Strategies have changed on the best way to treat Bermudagrass greens as their popularity has grown, Tredway says. “Despite initial beliefs that the ultradwarf Bermudagrasses required minimal fungicide inputs, it is becoming more apparent that a season-long preventative program is necessary,” Tredway says. “Rhizoctonia zeae, in particular, is very difficult to manage and requires tank mixtures and rotations of multiple fungicide chemistries. Many of these fungicides applications will also help to prevent fairy ring. Spring dead spot must also be prevented, with fall application of fungicides prior to winter dormancy.

“With Rubigan no longer in production, superintendents will soon need an effective alternative for spring dead spot control,” he adds. “Headway fungicide has shown excellent spring dead spot control and safety to the ultradwarf Bermudagrasses, and also provides broad spectrum control of other diseases such as Rhizoctonia zeae, fairy ring, leaf spot and Microdochium patch.”

For southern courses considering making the switch to Bermudagrass, Costello believes it’s an easy decision. “If you are in the South with Bermuda greens, to me it is a no-brainer,” he says. “You will love overseeding your golf course and not having to worry about overseeding your greens. There is nothing better at overseed time of the year, opening your golf course and having greens roll as fast as you want them to be. So while everyone is wet, growing in their ryegrass and Poa trivialis, I think it is a great advantage to have nice, firm and fast greens from opening day. I believe it dampens the sting of wet conditions, cart paths only, etc.”

Samar adds the human aspect into the discussion. “Any course contemplating switching has to consider not only the agronomic issues but also the wants and desires of the players and/or members,” he says. “Additionally, many climates will require Bermuda greens to be overseeded, as well, which requires the course to be shut down each fall for 12-18 days. Once a decision is made to make the switch, planning is critical, as the sod generally has to be ordered well in advance so the sod farm will have enough available and at the correct height. However, we were able to make the actual change from bent to Bermuda in 19 days, which included striping the bentgrass, laying out the new sod and growing it into a smooth putting surface. It was definitely the right decision for us.”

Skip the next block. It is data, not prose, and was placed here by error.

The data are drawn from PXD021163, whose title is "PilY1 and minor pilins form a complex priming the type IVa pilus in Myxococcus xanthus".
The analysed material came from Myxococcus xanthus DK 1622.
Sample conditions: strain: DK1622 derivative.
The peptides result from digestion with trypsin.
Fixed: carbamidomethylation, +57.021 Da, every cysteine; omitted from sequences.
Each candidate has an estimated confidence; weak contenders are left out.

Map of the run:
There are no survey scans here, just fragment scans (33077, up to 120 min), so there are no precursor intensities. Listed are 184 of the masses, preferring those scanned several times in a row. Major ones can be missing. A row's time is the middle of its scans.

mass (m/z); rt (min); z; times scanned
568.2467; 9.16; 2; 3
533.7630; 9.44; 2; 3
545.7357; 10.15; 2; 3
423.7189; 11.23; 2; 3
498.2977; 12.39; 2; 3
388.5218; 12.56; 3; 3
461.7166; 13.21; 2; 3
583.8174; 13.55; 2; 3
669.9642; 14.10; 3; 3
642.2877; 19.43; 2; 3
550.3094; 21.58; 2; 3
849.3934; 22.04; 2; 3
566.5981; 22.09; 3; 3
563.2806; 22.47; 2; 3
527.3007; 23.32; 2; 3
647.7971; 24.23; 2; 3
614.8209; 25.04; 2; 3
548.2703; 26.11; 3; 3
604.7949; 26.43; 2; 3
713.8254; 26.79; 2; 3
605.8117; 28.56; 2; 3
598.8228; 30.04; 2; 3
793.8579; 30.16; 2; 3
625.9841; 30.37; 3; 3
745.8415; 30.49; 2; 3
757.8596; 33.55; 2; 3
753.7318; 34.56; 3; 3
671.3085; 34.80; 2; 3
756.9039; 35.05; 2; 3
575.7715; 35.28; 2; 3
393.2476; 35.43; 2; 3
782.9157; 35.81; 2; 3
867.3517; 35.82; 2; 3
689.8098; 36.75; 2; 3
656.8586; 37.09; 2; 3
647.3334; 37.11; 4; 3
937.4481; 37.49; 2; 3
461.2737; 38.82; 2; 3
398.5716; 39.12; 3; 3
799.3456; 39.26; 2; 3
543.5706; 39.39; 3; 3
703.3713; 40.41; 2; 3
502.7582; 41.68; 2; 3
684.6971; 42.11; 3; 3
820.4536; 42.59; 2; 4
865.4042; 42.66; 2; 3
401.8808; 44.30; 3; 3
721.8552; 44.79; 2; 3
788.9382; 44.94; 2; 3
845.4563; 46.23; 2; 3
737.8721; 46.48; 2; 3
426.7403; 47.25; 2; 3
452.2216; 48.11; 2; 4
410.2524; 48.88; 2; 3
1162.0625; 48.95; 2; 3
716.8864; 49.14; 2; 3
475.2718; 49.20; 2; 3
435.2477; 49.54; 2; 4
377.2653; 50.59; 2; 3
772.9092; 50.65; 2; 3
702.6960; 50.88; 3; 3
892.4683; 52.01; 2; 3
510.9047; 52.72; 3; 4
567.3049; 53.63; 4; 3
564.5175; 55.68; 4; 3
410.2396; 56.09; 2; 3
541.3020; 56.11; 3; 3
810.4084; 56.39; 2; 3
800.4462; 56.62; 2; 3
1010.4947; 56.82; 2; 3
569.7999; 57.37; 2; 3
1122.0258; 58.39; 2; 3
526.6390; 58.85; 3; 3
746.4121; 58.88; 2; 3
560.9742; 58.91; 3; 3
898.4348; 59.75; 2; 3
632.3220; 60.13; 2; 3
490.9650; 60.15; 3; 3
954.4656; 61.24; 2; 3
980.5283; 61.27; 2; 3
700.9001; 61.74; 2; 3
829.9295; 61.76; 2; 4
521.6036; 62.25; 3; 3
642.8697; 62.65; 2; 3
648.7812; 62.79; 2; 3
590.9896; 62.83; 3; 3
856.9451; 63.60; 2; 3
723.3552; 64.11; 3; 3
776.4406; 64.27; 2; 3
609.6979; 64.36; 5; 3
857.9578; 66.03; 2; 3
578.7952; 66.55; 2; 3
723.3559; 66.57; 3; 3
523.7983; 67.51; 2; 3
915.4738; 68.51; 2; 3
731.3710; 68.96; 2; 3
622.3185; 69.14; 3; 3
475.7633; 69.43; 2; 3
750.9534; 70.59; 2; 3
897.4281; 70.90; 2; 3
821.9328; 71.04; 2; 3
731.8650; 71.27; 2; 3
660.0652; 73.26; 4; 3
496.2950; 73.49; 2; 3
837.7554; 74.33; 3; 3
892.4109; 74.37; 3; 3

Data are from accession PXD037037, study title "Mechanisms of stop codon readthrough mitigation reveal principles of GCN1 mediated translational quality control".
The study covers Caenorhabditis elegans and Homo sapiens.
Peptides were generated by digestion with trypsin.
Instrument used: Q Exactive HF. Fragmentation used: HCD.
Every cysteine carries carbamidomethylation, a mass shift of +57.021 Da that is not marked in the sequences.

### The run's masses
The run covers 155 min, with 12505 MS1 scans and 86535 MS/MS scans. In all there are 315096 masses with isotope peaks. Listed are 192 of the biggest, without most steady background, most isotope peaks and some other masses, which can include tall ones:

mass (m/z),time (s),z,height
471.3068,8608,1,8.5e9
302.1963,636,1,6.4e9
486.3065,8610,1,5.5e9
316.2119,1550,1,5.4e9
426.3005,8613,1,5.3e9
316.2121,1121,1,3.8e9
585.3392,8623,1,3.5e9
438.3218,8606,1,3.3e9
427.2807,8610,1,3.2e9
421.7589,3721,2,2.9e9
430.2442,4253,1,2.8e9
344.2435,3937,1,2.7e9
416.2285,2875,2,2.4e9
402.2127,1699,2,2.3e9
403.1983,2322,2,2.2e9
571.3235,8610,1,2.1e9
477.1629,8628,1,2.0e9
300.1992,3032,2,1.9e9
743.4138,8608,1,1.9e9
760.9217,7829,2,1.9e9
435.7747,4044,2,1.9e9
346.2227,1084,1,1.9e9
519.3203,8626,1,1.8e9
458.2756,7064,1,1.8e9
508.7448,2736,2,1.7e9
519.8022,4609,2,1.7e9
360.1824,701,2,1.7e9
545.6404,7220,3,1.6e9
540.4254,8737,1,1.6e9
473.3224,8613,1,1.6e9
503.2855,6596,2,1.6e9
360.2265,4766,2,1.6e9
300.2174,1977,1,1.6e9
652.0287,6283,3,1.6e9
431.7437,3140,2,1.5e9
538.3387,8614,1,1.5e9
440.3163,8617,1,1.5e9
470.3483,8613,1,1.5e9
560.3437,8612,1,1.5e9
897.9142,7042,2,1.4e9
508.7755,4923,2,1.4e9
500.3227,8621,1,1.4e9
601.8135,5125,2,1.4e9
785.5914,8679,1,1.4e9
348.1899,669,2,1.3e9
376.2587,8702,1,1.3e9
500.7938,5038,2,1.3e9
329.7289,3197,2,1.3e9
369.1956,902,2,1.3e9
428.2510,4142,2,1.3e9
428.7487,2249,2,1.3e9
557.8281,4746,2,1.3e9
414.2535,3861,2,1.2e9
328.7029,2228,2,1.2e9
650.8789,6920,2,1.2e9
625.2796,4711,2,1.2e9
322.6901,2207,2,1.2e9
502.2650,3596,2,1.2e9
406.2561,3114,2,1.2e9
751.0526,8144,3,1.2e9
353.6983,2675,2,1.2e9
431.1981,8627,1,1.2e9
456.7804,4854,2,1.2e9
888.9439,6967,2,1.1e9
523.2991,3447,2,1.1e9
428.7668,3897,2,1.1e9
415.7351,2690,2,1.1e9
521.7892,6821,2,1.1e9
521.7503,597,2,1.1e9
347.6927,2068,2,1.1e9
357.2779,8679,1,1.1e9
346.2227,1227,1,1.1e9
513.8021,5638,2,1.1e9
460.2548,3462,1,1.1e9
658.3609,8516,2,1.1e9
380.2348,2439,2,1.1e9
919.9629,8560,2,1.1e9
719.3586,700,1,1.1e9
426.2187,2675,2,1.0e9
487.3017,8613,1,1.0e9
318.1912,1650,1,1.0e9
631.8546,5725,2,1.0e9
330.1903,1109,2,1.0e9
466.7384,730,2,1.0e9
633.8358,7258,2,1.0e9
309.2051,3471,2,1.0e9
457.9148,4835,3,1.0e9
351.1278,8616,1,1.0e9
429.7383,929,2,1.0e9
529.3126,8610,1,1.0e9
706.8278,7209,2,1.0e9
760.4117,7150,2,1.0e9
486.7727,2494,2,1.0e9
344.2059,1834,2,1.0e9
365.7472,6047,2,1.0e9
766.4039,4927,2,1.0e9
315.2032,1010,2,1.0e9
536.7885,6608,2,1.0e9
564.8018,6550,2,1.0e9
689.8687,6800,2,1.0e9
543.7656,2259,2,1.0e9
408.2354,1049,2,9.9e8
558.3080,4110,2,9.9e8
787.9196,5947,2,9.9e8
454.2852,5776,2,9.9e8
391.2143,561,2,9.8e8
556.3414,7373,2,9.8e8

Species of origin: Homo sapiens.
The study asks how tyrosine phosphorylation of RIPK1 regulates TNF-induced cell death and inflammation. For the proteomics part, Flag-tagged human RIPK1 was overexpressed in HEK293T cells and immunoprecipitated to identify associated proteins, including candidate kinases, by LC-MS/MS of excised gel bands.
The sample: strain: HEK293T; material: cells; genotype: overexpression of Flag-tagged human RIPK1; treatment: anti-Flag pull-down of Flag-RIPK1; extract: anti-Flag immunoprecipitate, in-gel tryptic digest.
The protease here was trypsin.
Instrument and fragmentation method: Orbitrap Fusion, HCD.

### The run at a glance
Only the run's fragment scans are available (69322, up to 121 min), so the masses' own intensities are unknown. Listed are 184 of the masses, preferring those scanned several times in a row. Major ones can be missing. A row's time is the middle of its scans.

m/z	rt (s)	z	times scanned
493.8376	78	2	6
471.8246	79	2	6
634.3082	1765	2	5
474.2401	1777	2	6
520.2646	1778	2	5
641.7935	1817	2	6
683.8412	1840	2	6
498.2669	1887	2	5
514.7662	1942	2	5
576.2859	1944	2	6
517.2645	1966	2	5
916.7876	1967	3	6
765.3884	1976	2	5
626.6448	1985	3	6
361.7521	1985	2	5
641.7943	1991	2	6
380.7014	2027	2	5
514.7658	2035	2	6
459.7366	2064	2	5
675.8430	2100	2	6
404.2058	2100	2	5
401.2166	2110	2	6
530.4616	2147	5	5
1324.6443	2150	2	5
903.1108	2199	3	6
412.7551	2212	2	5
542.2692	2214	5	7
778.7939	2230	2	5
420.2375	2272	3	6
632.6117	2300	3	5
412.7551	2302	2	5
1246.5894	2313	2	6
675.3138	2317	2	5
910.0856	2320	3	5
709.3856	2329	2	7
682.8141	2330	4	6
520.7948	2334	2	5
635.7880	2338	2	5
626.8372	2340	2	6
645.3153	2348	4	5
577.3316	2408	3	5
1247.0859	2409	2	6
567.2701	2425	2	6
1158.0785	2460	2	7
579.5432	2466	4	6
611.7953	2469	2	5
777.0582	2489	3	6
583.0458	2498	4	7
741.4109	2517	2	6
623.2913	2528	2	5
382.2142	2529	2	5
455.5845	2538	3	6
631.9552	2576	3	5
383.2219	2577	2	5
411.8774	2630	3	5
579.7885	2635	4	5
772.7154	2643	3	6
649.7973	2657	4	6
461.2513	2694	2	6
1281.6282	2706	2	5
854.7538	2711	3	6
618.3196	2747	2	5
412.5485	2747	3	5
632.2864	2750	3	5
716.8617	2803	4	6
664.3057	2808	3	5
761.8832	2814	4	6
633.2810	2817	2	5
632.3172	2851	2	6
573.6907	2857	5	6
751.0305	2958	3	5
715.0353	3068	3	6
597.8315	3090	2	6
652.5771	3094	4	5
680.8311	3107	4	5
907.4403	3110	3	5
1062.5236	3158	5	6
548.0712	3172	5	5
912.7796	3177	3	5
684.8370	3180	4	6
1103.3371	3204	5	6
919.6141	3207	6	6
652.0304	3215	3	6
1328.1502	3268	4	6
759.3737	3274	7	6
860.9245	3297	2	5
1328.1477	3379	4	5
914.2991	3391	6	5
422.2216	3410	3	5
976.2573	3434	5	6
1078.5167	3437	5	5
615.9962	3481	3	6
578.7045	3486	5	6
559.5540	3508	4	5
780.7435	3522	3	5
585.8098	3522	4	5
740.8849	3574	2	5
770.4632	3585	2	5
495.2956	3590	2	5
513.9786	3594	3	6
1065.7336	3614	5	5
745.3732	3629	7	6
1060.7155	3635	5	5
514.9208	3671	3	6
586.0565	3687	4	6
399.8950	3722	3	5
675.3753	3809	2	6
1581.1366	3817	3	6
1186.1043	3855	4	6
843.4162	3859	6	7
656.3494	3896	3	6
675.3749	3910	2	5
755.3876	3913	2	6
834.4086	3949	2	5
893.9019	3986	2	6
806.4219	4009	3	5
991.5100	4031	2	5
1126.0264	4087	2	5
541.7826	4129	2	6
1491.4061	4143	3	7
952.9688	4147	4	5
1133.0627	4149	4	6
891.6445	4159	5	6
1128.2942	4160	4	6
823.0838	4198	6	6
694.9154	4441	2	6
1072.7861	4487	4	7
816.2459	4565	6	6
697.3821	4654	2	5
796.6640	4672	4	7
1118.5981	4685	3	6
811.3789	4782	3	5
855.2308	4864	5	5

Fox’s advice comes with a warning. “Do your research,” he says. “It isn't a foolproof grass with less needs. It's a very aggressive grass that must be maintained aggressively to achieve desired results.

“What you may save in summer labor dragging hoses will catch up to you in increased costs in topdressing sand, bedknives and winter help for covering greens,” Fox adds. “Also, learn as much as you can from as many people as possible and adjust how they do things to what your course wants and can do. Overall, switching was the best thing for us and we've found that the rest of the course has improved because of installing these greens. We have more time in the summer for detail work and other projects.”

For Tredway, the decision is much more specific to the course in consideration. “While ultradwarf Bermudagrasses are working well for many courses, they are not for everyone,” he warns. “If the majority of your golf rounds are during the fall, winter and spring when Bermudagrass is dormant or semi-dormant, then creeping bentgrass may still be a better choice. Also, remember that Bermudagrass has very low shade tolerance and also does not perform well in poorly drained greens. If shade and poor drainage are limiting factors for your bentgrass greens, then a conversion to Bermudagrass may actually make the situation worse. Winter covers are essential in climates when low temperatures in the mid-20s or below are expected.”


 

Rob Thomas is a Cleveland-based writer and frequent GCI contributor.